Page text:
In last week’s post I worried about the dangers of oversimplifying, with particular reference to Duckworth’s message about grit. As a follow up to that, I think it is important to set down those insights from Grit that need to be communicated properly in schools.
- Early on in the book, Duckworth explains progress in terms of two ‘equations’. These are ‘talent x effort = skill’ and ‘skill x effort = achievement’. Talent is innate; skill is what you develop through deliberate practice. Ultimately, the latter trumps the former because you can have talent but not use it but you only gain skill through effort, and that effort enables you to improve and develop your natural talents.
- Your efforts need to be well directed, and you may need to adjust you plans on your way to achieving your ultimate goal. ‘Try, try again, then try something different’. (I would add here, it should be very clear exactly what that something different is.)
- Passion is an essential component of success. Passion, to Duckworth, is less about how intensely committed you are to achieving something and more about how far you show your commitment to that thing over time. ‘Enthusiasm is common. Endurance is rare.’
- Passions are, therefore, developed, rather than found. What is found is an initial interest, and finding that may be a process of trial and error, of starting things and abandoning them to try something new.
- Engaging in extra-curricular activities is a good way to test your interests. It also has proven benefits in terms of developing grit. Research shows that children describe extra-curricular activities as both challenging and enjoyable. This is in contrast to lessons, which are usually seen simply as ‘challenging’, and time spent with friends, which children report as very enjoyable but not at all challenging. The balance of enjoyment and challenge provided by extra-curricular activities encourages perseverance, and ‘following through on … commitments while we grow up both requires grit and … builds it’.
- The above perhaps explains why showing commitment to extra-curricular activities is correlated with achievement in later life. Duckworth’s own research on teachers shows that those who ‘demonstrated productive follow through on a few extracurricular commitments were more likely to stay in teaching and, furthermore, more effective in producing academic gains in their students’.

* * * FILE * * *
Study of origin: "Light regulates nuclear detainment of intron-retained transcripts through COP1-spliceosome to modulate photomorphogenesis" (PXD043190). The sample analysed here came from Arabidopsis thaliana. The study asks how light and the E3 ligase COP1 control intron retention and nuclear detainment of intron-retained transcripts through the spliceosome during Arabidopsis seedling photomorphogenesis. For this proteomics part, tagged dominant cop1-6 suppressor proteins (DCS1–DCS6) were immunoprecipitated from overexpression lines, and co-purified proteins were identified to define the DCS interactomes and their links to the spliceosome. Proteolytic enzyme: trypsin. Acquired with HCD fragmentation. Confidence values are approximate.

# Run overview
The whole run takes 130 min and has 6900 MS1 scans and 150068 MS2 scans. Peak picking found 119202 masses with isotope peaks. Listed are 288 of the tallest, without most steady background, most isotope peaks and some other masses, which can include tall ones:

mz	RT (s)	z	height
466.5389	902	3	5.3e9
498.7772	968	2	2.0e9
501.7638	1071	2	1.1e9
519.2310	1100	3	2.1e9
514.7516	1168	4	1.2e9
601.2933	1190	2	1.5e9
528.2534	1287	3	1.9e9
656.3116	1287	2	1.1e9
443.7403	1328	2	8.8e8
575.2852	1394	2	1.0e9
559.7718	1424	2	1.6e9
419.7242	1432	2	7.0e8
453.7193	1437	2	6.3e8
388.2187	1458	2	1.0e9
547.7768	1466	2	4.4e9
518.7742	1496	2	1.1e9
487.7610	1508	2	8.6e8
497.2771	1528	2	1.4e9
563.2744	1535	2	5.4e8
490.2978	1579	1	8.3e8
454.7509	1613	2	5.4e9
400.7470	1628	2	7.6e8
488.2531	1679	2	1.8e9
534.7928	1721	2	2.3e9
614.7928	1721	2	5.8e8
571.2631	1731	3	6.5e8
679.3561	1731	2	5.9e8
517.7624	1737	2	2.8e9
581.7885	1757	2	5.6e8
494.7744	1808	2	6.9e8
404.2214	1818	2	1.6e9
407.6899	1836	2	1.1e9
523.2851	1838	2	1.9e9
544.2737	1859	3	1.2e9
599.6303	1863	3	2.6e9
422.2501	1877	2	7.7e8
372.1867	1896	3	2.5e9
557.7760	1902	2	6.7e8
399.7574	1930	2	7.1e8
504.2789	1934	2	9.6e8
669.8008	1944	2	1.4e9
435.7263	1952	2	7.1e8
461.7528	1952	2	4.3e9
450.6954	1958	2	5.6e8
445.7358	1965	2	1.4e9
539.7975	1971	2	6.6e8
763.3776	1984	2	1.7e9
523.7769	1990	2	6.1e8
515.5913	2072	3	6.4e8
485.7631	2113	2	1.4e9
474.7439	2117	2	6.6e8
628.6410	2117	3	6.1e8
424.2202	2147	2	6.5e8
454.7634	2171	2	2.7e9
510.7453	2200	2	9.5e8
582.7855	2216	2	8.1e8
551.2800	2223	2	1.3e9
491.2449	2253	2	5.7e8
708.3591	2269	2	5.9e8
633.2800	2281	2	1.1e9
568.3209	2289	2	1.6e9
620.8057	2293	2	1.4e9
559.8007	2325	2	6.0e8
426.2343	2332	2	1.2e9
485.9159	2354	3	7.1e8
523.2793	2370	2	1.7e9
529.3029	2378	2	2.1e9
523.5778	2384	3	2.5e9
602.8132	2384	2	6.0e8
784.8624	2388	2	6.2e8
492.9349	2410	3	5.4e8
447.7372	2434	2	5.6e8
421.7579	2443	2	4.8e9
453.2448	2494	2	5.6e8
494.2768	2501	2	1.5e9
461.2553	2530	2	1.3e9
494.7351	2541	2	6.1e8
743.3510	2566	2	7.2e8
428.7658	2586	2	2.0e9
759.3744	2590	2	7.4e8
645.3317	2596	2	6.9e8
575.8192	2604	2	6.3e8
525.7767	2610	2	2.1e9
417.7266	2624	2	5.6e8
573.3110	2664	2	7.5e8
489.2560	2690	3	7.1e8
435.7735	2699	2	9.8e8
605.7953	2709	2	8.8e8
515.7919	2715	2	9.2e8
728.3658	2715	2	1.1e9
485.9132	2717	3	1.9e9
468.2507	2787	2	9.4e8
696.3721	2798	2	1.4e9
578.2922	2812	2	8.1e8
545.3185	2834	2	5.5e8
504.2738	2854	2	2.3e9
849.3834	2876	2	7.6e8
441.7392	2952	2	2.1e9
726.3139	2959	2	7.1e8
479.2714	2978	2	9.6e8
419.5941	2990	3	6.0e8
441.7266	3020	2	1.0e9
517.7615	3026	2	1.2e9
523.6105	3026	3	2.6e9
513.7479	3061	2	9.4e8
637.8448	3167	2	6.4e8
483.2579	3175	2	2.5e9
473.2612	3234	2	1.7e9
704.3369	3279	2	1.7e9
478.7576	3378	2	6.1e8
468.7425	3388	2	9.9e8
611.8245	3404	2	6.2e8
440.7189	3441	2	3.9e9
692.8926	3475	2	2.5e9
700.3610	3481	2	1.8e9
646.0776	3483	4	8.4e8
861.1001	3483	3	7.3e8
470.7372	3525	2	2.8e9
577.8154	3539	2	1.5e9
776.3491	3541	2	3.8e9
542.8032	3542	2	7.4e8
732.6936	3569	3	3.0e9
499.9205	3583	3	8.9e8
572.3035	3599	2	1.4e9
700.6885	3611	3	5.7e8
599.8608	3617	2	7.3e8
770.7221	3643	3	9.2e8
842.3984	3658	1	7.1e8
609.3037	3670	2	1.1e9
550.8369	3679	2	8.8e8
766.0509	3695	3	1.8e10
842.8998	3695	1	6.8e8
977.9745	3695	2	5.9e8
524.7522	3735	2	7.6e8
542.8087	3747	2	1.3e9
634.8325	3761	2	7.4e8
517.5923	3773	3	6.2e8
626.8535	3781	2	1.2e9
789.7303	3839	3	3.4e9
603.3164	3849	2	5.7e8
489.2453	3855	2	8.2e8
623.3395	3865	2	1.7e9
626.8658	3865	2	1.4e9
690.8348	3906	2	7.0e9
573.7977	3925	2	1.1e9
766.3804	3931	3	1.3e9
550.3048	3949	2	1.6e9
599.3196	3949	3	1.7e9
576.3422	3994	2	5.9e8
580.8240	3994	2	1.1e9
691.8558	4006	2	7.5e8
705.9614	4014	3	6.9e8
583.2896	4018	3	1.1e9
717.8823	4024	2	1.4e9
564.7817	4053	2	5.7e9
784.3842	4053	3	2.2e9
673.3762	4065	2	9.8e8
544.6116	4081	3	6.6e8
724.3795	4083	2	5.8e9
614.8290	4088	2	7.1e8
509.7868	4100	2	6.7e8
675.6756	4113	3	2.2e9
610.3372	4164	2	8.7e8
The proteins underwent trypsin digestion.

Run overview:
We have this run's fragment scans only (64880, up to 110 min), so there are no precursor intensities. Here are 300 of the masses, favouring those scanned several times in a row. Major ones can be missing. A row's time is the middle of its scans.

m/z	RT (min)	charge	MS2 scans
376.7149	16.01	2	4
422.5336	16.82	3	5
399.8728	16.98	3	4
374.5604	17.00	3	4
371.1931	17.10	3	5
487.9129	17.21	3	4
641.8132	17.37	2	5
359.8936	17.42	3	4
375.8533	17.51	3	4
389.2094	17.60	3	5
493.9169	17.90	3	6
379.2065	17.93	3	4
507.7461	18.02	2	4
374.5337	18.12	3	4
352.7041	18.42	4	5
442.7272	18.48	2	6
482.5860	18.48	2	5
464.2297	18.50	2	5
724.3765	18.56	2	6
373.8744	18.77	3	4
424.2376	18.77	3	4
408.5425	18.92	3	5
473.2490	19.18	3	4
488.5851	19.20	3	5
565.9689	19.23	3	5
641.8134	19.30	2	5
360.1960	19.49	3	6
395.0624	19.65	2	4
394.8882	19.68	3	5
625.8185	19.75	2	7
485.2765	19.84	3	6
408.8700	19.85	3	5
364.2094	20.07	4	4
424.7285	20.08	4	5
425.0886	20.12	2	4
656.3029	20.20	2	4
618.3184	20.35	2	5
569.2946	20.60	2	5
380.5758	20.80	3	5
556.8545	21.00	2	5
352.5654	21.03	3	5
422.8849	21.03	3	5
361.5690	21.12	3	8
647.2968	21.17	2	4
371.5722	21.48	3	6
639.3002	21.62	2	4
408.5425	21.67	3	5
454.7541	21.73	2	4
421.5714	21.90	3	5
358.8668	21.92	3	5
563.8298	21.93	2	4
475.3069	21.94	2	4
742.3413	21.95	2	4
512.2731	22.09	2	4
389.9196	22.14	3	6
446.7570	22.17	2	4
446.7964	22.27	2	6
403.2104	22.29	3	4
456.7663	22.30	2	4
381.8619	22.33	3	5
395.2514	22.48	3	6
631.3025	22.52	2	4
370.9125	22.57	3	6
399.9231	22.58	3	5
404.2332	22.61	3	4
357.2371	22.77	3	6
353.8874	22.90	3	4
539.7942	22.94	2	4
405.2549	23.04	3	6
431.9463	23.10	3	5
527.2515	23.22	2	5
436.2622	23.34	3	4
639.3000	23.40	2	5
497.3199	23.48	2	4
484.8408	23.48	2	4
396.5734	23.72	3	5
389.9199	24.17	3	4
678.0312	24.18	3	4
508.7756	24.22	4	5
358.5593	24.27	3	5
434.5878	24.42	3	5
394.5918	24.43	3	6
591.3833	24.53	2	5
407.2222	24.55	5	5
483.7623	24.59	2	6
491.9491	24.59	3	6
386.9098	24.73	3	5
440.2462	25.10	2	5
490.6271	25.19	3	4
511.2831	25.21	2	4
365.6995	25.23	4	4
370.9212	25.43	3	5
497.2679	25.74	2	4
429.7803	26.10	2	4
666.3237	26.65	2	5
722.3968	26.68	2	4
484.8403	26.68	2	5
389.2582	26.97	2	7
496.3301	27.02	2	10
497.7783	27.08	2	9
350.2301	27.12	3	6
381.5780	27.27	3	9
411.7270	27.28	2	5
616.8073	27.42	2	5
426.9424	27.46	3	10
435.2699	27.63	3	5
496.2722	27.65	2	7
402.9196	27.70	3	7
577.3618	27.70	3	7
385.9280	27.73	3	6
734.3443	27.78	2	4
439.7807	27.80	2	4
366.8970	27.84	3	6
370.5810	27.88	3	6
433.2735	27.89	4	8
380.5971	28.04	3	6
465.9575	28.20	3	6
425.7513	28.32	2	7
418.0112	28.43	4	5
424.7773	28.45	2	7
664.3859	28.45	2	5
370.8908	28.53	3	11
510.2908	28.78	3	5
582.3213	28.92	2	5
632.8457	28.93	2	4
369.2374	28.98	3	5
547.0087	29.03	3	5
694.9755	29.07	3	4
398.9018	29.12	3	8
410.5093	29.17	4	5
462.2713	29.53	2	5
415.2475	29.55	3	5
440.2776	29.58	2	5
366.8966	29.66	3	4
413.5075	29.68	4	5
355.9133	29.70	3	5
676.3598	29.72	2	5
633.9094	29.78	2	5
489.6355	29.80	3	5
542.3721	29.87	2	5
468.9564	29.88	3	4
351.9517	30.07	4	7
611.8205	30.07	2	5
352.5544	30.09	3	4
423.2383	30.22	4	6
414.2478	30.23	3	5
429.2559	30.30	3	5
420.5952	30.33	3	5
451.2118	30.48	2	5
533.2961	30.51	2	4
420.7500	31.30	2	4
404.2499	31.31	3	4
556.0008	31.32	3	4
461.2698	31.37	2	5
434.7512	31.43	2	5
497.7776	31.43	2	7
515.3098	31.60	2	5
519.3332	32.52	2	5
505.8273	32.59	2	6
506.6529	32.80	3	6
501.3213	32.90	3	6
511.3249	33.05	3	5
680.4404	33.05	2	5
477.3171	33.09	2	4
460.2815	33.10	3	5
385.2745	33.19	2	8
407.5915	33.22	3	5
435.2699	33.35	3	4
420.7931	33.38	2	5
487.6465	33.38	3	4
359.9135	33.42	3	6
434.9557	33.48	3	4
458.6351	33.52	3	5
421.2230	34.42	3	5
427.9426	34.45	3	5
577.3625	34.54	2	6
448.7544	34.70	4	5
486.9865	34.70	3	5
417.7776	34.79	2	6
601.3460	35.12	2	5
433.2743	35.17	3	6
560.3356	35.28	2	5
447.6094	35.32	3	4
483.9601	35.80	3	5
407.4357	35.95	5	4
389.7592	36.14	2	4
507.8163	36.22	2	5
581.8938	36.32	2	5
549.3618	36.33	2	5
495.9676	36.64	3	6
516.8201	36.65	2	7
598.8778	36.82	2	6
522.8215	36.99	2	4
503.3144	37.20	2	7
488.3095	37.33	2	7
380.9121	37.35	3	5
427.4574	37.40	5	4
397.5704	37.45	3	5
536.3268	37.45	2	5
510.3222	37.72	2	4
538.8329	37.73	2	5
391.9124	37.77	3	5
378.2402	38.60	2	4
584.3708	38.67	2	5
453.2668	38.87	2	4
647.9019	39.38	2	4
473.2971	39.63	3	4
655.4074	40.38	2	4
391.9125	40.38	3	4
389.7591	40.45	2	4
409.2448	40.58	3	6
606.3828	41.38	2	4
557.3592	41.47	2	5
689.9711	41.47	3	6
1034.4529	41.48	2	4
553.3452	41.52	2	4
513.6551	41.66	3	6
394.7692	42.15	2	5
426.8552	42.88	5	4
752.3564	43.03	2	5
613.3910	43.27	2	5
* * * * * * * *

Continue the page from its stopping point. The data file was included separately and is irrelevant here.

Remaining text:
- Your levels of grit are not static. If you want to become more gritty, the ideal conditions are that you’re (1) doing something you both love and believe is worthwhile (2) developing your expertise in that area through deliberate practice and (3) have a deep seated faith in your project that will sustain you through the difficult times.
- There is little value in encouraging perseverance at any price. It is OK to give things up, as long as you are not giving them up for the wrong reasons. You shouldn’t give something up (or allow a child to give something up) just because of a bad day, a lost match, or a clash with a social engagement. It is acceptable to give something up at the end of a season, or after completing an examination or performance towards which you have worked. Duckworth recommends that children be encouraged to stick with an activity for at least a year before reviewing their commitment to it.
Crucially, none of this is a case for schools to be engaging in character education. What this does mean for schools, Duckworth suggests, is that they should aim to build a diverse and flourishing extra-curricular programme in which all children, regardless of financial circumstances, can participate fully. They should allow pupils to test out various activities (we do this at my school through taster weeks when all clubs are open to anyone and students are encouraged to go to as many as they can), before deciding on the activities they want to sign up to do. Signing up to a club should be understood as a long term commitment not just to turn up but also to participate fully, which, if the activity is about developing a skill, will include engaging in deliberate practice outside of club meeting times. The incentive for schools to encourage this, is that it is likely that the benefits of it will be felt not just on the playing field or in the concert hall but also in the classroom.